We lost. No extra innings. No win. No victory. No championship. I was dumfounded, confused, upset all at the same time. I could only look at my cleats, now covered in red dirt. Just then, Coach Perez walked out to the plate and said, "Jimmy, you did your best and I am very proud of you—get over here." It was at that moment that I re-alized that I actually did something great that day. I was ready and I did my best for the group, for the team, for something greater than myself. Next thing I knew, my teammates swarmed out of the dugout and congratulated me as if we had actually won the championship. Then I realized that to us, 14 Little Leaguers, we did win, and our victory would be indelibly etched in our minds for years to come.

Coach Perez inspired the 1976 San Bernardino Angels Little League team to success. Whether you believe it or not, as a bar leader, you are a Coach Perez. Leadership is the art of influencing others to accomplish a goal—as a committee chair or a rank-and-file member, you influence others to accomplish a goal. Our goal in the GPSolo Division is simple: We support the Main Street Lawyer who is out there every day making a difference in the lives of others, ensuring that their rights and access to justice are not diminished or denied. We celebrate our bar leaders for a number of reasons, but primarily because they put service before self in leading the organized bar to enhance and improve the practice of law for lawyers, both here and abroad. Our 2009-2010 theme is Service to Others. Our bottom line in meeting this lofty goal is to provide federal, state, and local practitioners with the right tools and guidance to ensure success in their practice. We bar leaders inspire our fellow practitioners to do great things and to make tangible and substantial differences in the lives of their clients.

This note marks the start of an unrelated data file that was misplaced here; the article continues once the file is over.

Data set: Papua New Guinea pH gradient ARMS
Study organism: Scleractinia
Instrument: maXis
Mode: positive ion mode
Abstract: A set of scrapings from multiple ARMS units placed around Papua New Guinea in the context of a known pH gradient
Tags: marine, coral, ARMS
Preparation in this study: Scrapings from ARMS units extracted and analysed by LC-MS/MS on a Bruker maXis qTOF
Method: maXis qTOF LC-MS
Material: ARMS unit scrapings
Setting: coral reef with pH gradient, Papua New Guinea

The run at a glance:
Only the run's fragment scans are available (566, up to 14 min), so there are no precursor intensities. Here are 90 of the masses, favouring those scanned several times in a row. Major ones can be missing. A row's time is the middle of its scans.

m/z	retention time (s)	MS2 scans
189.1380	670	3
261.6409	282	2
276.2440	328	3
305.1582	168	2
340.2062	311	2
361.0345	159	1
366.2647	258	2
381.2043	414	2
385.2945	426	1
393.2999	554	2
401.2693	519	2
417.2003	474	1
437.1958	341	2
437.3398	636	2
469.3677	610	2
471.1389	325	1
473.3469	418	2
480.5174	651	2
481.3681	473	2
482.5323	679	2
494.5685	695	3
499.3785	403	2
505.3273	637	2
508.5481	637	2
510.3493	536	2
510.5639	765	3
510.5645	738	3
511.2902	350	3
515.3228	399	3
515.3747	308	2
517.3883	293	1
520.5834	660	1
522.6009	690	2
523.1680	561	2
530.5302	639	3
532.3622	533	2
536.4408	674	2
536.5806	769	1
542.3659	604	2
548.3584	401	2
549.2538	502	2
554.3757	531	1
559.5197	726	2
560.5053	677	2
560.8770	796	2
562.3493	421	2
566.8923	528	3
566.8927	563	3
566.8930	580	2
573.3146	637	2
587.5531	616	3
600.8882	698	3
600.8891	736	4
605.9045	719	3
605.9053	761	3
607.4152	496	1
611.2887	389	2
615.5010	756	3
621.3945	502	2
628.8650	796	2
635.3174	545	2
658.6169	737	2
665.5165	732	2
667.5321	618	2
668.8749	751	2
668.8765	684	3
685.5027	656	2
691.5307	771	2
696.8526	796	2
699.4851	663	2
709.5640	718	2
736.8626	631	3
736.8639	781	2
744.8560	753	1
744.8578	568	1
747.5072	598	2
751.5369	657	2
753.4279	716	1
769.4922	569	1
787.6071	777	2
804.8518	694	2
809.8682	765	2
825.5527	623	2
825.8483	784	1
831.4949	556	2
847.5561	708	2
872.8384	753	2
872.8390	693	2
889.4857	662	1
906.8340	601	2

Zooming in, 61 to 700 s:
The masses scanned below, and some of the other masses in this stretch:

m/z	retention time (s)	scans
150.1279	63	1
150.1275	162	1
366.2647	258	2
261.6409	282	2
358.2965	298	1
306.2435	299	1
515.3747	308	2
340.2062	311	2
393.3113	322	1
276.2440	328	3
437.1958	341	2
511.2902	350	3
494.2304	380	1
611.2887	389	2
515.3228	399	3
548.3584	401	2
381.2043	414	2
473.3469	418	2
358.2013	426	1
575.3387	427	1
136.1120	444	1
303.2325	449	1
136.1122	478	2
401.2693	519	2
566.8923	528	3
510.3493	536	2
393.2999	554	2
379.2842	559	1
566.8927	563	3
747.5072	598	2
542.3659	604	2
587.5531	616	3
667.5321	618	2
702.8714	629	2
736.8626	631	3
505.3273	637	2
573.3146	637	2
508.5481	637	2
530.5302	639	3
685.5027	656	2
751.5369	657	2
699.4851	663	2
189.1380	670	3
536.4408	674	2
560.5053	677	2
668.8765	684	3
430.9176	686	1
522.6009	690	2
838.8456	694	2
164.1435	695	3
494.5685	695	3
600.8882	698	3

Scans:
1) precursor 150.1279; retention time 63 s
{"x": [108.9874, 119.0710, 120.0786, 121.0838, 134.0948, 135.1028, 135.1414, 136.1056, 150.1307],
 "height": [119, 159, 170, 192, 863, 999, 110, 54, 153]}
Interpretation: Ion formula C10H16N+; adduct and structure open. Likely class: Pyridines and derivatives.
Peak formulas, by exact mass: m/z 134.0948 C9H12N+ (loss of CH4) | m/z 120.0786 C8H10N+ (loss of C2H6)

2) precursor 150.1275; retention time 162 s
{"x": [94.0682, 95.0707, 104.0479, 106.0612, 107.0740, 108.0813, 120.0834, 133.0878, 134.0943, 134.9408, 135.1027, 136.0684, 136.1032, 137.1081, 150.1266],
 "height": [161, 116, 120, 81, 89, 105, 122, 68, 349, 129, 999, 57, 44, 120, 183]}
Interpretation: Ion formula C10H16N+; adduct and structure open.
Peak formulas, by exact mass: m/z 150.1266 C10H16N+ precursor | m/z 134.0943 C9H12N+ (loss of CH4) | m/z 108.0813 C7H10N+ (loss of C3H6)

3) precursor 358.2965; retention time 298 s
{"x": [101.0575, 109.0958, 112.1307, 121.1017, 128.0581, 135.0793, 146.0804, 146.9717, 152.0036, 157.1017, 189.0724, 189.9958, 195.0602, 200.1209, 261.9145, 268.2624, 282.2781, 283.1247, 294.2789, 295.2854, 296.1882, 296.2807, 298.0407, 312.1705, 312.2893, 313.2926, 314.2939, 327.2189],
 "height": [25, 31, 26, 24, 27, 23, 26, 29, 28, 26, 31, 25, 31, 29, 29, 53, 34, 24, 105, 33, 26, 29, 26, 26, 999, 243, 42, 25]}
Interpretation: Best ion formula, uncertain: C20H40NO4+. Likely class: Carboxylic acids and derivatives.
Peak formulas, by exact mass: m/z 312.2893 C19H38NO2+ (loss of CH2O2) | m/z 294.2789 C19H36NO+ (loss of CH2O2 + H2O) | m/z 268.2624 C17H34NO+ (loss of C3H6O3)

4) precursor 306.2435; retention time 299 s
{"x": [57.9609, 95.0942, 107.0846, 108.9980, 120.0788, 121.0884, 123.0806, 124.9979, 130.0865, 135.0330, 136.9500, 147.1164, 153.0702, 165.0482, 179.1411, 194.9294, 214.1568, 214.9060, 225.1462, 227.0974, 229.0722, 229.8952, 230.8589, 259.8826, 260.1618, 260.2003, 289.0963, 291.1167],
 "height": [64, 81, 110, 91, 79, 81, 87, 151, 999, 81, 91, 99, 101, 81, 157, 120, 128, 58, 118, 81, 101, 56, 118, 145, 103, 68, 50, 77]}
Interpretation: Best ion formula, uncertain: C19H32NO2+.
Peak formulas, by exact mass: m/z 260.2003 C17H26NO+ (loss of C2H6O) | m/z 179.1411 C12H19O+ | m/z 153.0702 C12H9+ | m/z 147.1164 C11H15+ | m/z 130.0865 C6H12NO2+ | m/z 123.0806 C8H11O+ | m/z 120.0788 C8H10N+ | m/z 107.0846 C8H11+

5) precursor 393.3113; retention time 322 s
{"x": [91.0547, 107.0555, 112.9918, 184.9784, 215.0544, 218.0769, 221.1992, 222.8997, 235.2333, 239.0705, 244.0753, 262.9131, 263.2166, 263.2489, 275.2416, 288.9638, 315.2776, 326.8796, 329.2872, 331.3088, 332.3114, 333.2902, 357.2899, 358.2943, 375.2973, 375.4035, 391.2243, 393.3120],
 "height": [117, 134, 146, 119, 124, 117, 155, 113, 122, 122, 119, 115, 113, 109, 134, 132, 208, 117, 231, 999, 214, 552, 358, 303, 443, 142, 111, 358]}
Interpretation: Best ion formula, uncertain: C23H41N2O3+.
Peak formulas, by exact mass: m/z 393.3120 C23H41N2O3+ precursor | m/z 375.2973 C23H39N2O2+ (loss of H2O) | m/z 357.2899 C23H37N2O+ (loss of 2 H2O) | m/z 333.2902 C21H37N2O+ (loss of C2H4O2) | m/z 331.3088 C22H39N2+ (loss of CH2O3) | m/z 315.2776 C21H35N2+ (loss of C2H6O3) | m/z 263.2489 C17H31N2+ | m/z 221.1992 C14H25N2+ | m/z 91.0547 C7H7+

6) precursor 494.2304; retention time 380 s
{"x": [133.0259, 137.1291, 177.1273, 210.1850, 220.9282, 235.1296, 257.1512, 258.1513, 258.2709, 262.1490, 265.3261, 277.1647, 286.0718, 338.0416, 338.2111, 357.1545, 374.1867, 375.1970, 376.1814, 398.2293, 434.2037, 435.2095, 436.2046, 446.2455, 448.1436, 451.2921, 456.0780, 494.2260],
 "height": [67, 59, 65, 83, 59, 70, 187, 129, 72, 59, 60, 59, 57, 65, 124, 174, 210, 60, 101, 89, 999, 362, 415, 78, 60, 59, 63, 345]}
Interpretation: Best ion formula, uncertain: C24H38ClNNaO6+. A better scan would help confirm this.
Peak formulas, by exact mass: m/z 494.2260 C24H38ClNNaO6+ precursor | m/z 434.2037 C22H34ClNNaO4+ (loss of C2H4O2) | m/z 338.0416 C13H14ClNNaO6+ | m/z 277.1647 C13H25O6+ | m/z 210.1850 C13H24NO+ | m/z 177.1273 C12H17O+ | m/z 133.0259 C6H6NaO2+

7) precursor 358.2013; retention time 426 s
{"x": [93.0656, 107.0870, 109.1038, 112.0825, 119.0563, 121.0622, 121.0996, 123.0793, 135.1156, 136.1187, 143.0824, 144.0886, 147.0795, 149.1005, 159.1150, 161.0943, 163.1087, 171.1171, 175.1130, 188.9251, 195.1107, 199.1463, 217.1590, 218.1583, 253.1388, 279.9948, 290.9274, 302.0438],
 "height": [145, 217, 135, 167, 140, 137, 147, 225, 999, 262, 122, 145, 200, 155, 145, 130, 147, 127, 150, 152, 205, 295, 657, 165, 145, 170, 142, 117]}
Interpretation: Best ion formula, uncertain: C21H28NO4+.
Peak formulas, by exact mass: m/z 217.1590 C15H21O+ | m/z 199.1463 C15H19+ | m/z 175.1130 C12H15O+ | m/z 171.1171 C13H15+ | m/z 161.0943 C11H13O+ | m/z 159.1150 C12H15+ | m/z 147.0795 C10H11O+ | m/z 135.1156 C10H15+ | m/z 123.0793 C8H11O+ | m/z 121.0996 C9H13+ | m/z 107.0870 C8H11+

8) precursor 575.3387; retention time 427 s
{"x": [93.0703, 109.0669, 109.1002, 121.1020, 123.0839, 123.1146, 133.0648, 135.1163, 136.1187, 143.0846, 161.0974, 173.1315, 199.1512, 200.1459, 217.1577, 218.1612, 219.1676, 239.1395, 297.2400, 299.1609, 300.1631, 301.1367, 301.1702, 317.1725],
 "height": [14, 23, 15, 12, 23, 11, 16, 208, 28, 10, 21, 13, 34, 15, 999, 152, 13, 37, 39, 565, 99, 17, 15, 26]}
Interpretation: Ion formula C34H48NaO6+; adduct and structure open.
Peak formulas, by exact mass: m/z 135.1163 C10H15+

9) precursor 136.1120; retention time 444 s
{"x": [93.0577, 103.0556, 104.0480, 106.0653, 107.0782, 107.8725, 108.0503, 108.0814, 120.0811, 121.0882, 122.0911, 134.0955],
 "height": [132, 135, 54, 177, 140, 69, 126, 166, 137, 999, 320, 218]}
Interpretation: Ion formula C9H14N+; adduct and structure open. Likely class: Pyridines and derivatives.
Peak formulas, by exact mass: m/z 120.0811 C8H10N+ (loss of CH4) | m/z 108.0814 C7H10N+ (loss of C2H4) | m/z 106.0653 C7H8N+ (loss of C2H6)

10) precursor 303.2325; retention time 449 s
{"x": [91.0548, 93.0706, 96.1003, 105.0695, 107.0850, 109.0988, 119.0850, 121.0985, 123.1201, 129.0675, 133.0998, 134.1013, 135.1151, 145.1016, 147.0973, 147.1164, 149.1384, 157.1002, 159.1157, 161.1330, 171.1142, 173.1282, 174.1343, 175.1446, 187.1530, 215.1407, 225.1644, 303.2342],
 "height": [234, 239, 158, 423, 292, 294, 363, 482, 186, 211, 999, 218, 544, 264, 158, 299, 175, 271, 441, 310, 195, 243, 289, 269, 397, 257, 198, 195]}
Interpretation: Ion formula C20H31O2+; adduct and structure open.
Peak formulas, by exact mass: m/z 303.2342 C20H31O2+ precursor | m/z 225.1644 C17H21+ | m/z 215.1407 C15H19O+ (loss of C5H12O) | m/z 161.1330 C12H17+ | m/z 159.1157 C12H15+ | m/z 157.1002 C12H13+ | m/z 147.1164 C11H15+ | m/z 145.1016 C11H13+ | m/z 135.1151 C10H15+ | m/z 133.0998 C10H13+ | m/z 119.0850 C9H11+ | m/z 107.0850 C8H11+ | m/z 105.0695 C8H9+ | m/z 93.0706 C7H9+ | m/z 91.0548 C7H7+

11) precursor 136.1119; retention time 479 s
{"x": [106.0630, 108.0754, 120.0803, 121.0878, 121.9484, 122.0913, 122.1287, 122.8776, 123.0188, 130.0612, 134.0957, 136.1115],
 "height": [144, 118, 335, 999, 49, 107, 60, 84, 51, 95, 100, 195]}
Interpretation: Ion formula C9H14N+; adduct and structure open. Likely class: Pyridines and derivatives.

Fellow bar leaders, you hold the trust and confidence of your country as a leader in the organized bar. But, what does it mean to be a leader? Again, leadership is an art. It is also a gift that very few possess—a gift that enables some to inspire and lead others to success. Coach Perez was a leader for 14 Little League baseball players. Leaders like Coach Perez create, build, leverage, enhance, structure, organize, empower, guide, direct, manage, motivate, and follow—especially follow. They set the example while infusing trust, hope, and respect in the minds of those whom they lead. Leaders are individuals of great character. They are people who truly assign success to the group but are quick to accept full responsibility for failure. Leaders embrace integrity, fidelity, dedication, and service to others. Sometimes they are not the appointed leader. Many leaders arise from answering the call from within the group for direction and later enabling their team to succeed. Leaders are also social technicians who labor in the craft of influencing human behavior. You find leaders in every walk of life: church, scouting, military, industry, politics, etc. Look around you, someone is the leader, someone is trusted to guide the group to goal. Is that someone you? Have you been that someone? Will you be that someone? The answer is probably "yes" to all because you are a leader in the ABA. And, with that calling, you have accepted an incredible responsibility, one that few will ever begin to know. Coach Perez led a team of Little League players to success from within. You, too, are a Coach Perez. Good luck with your Bar Season!

Copyright 2009